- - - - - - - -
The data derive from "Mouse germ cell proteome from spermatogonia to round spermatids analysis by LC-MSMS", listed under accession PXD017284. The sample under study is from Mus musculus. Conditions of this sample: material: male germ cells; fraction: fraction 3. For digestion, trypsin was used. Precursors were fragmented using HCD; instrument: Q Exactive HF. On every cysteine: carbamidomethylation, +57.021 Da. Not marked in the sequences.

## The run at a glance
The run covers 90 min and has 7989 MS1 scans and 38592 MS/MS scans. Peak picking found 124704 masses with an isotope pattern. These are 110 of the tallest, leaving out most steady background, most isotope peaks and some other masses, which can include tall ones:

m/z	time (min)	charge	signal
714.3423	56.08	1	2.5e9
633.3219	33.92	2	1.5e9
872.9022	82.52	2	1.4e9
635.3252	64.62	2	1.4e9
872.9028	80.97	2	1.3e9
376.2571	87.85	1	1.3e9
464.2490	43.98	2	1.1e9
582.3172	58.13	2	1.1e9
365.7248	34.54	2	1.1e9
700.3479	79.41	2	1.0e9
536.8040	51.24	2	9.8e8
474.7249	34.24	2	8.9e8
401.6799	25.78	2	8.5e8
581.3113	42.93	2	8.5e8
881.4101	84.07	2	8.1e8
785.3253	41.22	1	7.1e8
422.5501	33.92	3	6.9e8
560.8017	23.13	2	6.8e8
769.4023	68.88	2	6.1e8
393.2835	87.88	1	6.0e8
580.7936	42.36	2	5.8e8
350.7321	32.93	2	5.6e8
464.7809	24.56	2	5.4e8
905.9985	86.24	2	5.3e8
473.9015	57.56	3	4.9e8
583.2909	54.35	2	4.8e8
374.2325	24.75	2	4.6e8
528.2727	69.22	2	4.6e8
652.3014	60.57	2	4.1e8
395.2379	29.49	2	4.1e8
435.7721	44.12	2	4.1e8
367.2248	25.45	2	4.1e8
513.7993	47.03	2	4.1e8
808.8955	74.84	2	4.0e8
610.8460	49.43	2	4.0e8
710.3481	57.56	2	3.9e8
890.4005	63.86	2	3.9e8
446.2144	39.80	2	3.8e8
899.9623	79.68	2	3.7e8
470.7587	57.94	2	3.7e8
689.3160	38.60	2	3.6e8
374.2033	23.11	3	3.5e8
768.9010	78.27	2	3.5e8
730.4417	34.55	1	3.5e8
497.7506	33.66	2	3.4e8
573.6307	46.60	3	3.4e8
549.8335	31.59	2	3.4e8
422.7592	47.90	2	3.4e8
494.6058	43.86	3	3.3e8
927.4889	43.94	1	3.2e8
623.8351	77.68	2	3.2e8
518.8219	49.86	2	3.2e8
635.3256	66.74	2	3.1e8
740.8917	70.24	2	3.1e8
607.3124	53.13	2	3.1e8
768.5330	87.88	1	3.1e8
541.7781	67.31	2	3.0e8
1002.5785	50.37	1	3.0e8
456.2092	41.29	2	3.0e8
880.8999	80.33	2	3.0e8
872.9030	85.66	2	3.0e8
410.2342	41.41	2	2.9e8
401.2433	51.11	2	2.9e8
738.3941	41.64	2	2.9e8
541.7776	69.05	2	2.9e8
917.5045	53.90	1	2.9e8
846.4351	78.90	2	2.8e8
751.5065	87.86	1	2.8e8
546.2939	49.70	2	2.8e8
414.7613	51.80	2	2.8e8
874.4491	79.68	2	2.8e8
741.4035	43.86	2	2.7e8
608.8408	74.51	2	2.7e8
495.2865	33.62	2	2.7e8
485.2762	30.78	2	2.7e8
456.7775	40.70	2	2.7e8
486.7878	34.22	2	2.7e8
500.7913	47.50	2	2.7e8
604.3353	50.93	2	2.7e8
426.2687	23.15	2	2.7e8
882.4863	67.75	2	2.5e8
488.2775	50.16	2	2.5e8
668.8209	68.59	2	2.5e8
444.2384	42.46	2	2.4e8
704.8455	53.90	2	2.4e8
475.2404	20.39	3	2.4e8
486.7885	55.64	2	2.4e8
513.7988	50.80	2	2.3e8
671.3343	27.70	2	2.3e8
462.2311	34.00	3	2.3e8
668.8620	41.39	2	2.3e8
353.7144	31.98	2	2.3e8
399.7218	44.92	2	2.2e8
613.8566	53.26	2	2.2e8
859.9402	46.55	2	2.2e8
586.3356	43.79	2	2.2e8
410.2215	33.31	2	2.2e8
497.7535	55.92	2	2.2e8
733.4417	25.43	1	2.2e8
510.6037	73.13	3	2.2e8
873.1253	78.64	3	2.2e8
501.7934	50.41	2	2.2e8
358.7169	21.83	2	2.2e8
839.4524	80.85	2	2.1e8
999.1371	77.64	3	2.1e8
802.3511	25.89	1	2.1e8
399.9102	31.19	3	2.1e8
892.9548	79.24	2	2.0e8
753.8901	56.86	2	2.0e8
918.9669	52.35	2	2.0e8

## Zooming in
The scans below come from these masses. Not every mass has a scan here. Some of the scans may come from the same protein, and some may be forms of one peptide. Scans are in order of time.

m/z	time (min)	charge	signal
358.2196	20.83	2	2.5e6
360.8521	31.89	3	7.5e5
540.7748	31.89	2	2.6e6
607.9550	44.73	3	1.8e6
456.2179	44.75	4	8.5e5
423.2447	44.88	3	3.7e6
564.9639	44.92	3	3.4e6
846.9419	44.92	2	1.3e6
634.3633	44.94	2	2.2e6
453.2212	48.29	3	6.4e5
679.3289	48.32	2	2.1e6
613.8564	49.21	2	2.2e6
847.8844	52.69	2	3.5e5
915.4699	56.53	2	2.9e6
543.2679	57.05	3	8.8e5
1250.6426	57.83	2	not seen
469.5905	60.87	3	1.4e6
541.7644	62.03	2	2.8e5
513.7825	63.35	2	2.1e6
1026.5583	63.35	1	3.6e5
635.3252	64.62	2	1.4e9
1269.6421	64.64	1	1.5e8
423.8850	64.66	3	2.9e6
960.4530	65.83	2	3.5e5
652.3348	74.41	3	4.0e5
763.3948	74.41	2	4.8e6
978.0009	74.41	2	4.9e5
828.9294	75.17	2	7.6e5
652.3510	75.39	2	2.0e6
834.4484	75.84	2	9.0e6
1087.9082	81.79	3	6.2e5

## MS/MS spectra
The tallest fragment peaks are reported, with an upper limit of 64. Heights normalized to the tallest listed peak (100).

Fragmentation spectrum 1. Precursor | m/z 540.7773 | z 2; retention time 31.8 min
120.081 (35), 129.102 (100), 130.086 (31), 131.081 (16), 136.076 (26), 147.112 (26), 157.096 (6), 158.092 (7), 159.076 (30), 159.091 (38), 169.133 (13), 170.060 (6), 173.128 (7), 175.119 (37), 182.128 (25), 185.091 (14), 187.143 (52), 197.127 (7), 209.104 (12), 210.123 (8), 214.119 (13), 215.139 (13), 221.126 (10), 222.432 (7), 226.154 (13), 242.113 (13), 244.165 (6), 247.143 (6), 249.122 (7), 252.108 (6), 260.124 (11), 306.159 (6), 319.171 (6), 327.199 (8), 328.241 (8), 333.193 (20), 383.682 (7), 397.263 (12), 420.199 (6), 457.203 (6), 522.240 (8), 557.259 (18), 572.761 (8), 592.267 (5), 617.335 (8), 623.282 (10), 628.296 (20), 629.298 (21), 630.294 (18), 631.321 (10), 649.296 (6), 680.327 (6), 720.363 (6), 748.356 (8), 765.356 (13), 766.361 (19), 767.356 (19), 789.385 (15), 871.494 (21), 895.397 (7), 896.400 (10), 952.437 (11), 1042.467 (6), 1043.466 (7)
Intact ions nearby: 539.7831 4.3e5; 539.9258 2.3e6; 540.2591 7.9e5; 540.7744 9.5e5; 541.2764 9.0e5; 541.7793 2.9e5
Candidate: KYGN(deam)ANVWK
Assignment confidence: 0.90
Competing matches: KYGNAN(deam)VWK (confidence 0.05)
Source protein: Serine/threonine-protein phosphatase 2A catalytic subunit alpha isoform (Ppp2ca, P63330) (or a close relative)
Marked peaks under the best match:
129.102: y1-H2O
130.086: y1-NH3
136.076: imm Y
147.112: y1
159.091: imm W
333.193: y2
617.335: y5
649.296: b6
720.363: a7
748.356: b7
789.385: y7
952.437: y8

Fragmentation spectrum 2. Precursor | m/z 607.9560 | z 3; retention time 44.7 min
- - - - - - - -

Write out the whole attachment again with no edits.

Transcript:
The data derive from "Mouse germ cell proteome from spermatogonia to round spermatids analysis by LC-MSMS", listed under accession PXD017284. The sample under study is from Mus musculus. Conditions of this sample: material: male germ cells; fraction: fraction 3. For digestion, trypsin was used. Precursors were fragmented using HCD; instrument: Q Exactive HF. On every cysteine: carbamidomethylation, +57.021 Da. Not marked in the sequences.

## The run at a glance
The run covers 90 min and has 7989 MS1 scans and 38592 MS/MS scans. Peak picking found 124704 masses with an isotope pattern. These are 110 of the tallest, leaving out most steady background, most isotope peaks and some other masses, which can include tall ones:

m/z	time (min)	charge	signal
714.3423	56.08	1	2.5e9
633.3219	33.92	2	1.5e9
872.9022	82.52	2	1.4e9
635.3252	64.62	2	1.4e9
872.9028	80.97	2	1.3e9
376.2571	87.85	1	1.3e9
464.2490	43.98	2	1.1e9
582.3172	58.13	2	1.1e9
365.7248	34.54	2	1.1e9
700.3479	79.41	2	1.0e9
536.8040	51.24	2	9.8e8
474.7249	34.24	2	8.9e8
401.6799	25.78	2	8.5e8
581.3113	42.93	2	8.5e8
881.4101	84.07	2	8.1e8
785.3253	41.22	1	7.1e8
422.5501	33.92	3	6.9e8
560.8017	23.13	2	6.8e8
769.4023	68.88	2	6.1e8
393.2835	87.88	1	6.0e8
580.7936	42.36	2	5.8e8
350.7321	32.93	2	5.6e8
464.7809	24.56	2	5.4e8
905.9985	86.24	2	5.3e8
473.9015	57.56	3	4.9e8
583.2909	54.35	2	4.8e8
374.2325	24.75	2	4.6e8
528.2727	69.22	2	4.6e8
652.3014	60.57	2	4.1e8
395.2379	29.49	2	4.1e8
435.7721	44.12	2	4.1e8
367.2248	25.45	2	4.1e8
513.7993	47.03	2	4.1e8
808.8955	74.84	2	4.0e8
610.8460	49.43	2	4.0e8
710.3481	57.56	2	3.9e8
890.4005	63.86	2	3.9e8
446.2144	39.80	2	3.8e8
899.9623	79.68	2	3.7e8
470.7587	57.94	2	3.7e8
689.3160	38.60	2	3.6e8
374.2033	23.11	3	3.5e8
768.9010	78.27	2	3.5e8
730.4417	34.55	1	3.5e8
497.7506	33.66	2	3.4e8
573.6307	46.60	3	3.4e8
549.8335	31.59	2	3.4e8
422.7592	47.90	2	3.4e8
494.6058	43.86	3	3.3e8
927.4889	43.94	1	3.2e8
623.8351	77.68	2	3.2e8
518.8219	49.86	2	3.2e8
635.3256	66.74	2	3.1e8
740.8917	70.24	2	3.1e8
607.3124	53.13	2	3.1e8
768.5330	87.88	1	3.1e8
541.7781	67.31	2	3.0e8
1002.5785	50.37	1	3.0e8
456.2092	41.29	2	3.0e8
880.8999	80.33	2	3.0e8
872.9030	85.66	2	3.0e8
410.2342	41.41	2	2.9e8
401.2433	51.11	2	2.9e8
738.3941	41.64	2	2.9e8
541.7776	69.05	2	2.9e8
917.5045	53.90	1	2.9e8
846.4351	78.90	2	2.8e8
751.5065	87.86	1	2.8e8
546.2939	49.70	2	2.8e8
414.7613	51.80	2	2.8e8
874.4491	79.68	2	2.8e8
741.4035	43.86	2	2.7e8
608.8408	74.51	2	2.7e8
495.2865	33.62	2	2.7e8
485.2762	30.78	2	2.7e8
456.7775	40.70	2	2.7e8
486.7878	34.22	2	2.7e8
500.7913	47.50	2	2.7e8
604.3353	50.93	2	2.7e8
426.2687	23.15	2	2.7e8
882.4863	67.75	2	2.5e8
488.2775	50.16	2	2.5e8
668.8209	68.59	2	2.5e8
444.2384	42.46	2	2.4e8
704.8455	53.90	2	2.4e8
475.2404	20.39	3	2.4e8
486.7885	55.64	2	2.4e8
513.7988	50.80	2	2.3e8
671.3343	27.70	2	2.3e8
462.2311	34.00	3	2.3e8
668.8620	41.39	2	2.3e8
353.7144	31.98	2	2.3e8
399.7218	44.92	2	2.2e8
613.8566	53.26	2	2.2e8
859.9402	46.55	2	2.2e8
586.3356	43.79	2	2.2e8
410.2215	33.31	2	2.2e8
497.7535	55.92	2	2.2e8
733.4417	25.43	1	2.2e8
510.6037	73.13	3	2.2e8
873.1253	78.64	3	2.2e8
501.7934	50.41	2	2.2e8
358.7169	21.83	2	2.2e8
839.4524	80.85	2	2.1e8
999.1371	77.64	3	2.1e8
802.3511	25.89	1	2.1e8
399.9102	31.19	3	2.1e8
892.9548	79.24	2	2.0e8
753.8901	56.86	2	2.0e8
918.9669	52.35	2	2.0e8

## Zooming in
The scans below come from these masses. Not every mass has a scan here. Some of the scans may come from the same protein, and some may be forms of one peptide. Scans are in order of time.

m/z	time (min)	charge	signal
358.2196	20.83	2	2.5e6
360.8521	31.89	3	7.5e5
540.7748	31.89	2	2.6e6
607.9550	44.73	3	1.8e6
456.2179	44.75	4	8.5e5
423.2447	44.88	3	3.7e6
564.9639	44.92	3	3.4e6
846.9419	44.92	2	1.3e6
634.3633	44.94	2	2.2e6
453.2212	48.29	3	6.4e5
679.3289	48.32	2	2.1e6
613.8564	49.21	2	2.2e6
847.8844	52.69	2	3.5e5
915.4699	56.53	2	2.9e6
543.2679	57.05	3	8.8e5
1250.6426	57.83	2	not seen
469.5905	60.87	3	1.4e6
541.7644	62.03	2	2.8e5
513.7825	63.35	2	2.1e6
1026.5583	63.35	1	3.6e5
635.3252	64.62	2	1.4e9
1269.6421	64.64	1	1.5e8
423.8850	64.66	3	2.9e6
960.4530	65.83	2	3.5e5
652.3348	74.41	3	4.0e5
763.3948	74.41	2	4.8e6
978.0009	74.41	2	4.9e5
828.9294	75.17	2	7.6e5
652.3510	75.39	2	2.0e6
834.4484	75.84	2	9.0e6
1087.9082	81.79	3	6.2e5

## MS/MS spectra
The tallest fragment peaks are reported, with an upper limit of 64. Heights normalized to the tallest listed peak (100).

Fragmentation spectrum 1. Precursor | m/z 540.7773 | z 2; retention time 31.8 min
120.081 (35), 129.102 (100), 130.086 (31), 131.081 (16), 136.076 (26), 147.112 (26), 157.096 (6), 158.092 (7), 159.076 (30), 159.091 (38), 169.133 (13), 170.060 (6), 173.128 (7), 175.119 (37), 182.128 (25), 185.091 (14), 187.143 (52), 197.127 (7), 209.104 (12), 210.123 (8), 214.119 (13), 215.139 (13), 221.126 (10), 222.432 (7), 226.154 (13), 242.113 (13), 244.165 (6), 247.143 (6), 249.122 (7), 252.108 (6), 260.124 (11), 306.159 (6), 319.171 (6), 327.199 (8), 328.241 (8), 333.193 (20), 383.682 (7), 397.263 (12), 420.199 (6), 457.203 (6), 522.240 (8), 557.259 (18), 572.761 (8), 592.267 (5), 617.335 (8), 623.282 (10), 628.296 (20), 629.298 (21), 630.294 (18), 631.321 (10), 649.296 (6), 680.327 (6), 720.363 (6), 748.356 (8), 765.356 (13), 766.361 (19), 767.356 (19), 789.385 (15), 871.494 (21), 895.397 (7), 896.400 (10), 952.437 (11), 1042.467 (6), 1043.466 (7)
Intact ions nearby: 539.7831 4.3e5; 539.9258 2.3e6; 540.2591 7.9e5; 540.7744 9.5e5; 541.2764 9.0e5; 541.7793 2.9e5
Candidate: KYGN(deam)ANVWK
Assignment confidence: 0.90
Competing matches: KYGNAN(deam)VWK (confidence 0.05)
Source protein: Serine/threonine-protein phosphatase 2A catalytic subunit alpha isoform (Ppp2ca, P63330) (or a close relative)
Marked peaks under the best match:
129.102: y1-H2O
130.086: y1-NH3
136.076: imm Y
147.112: y1
159.091: imm W
333.193: y2
617.335: y5
649.296: b6
720.363: a7
748.356: b7
789.385: y7
952.437: y8

Fragmentation spectrum 2. Precursor | m/z 607.9560 | z 3; retention time 44.7 min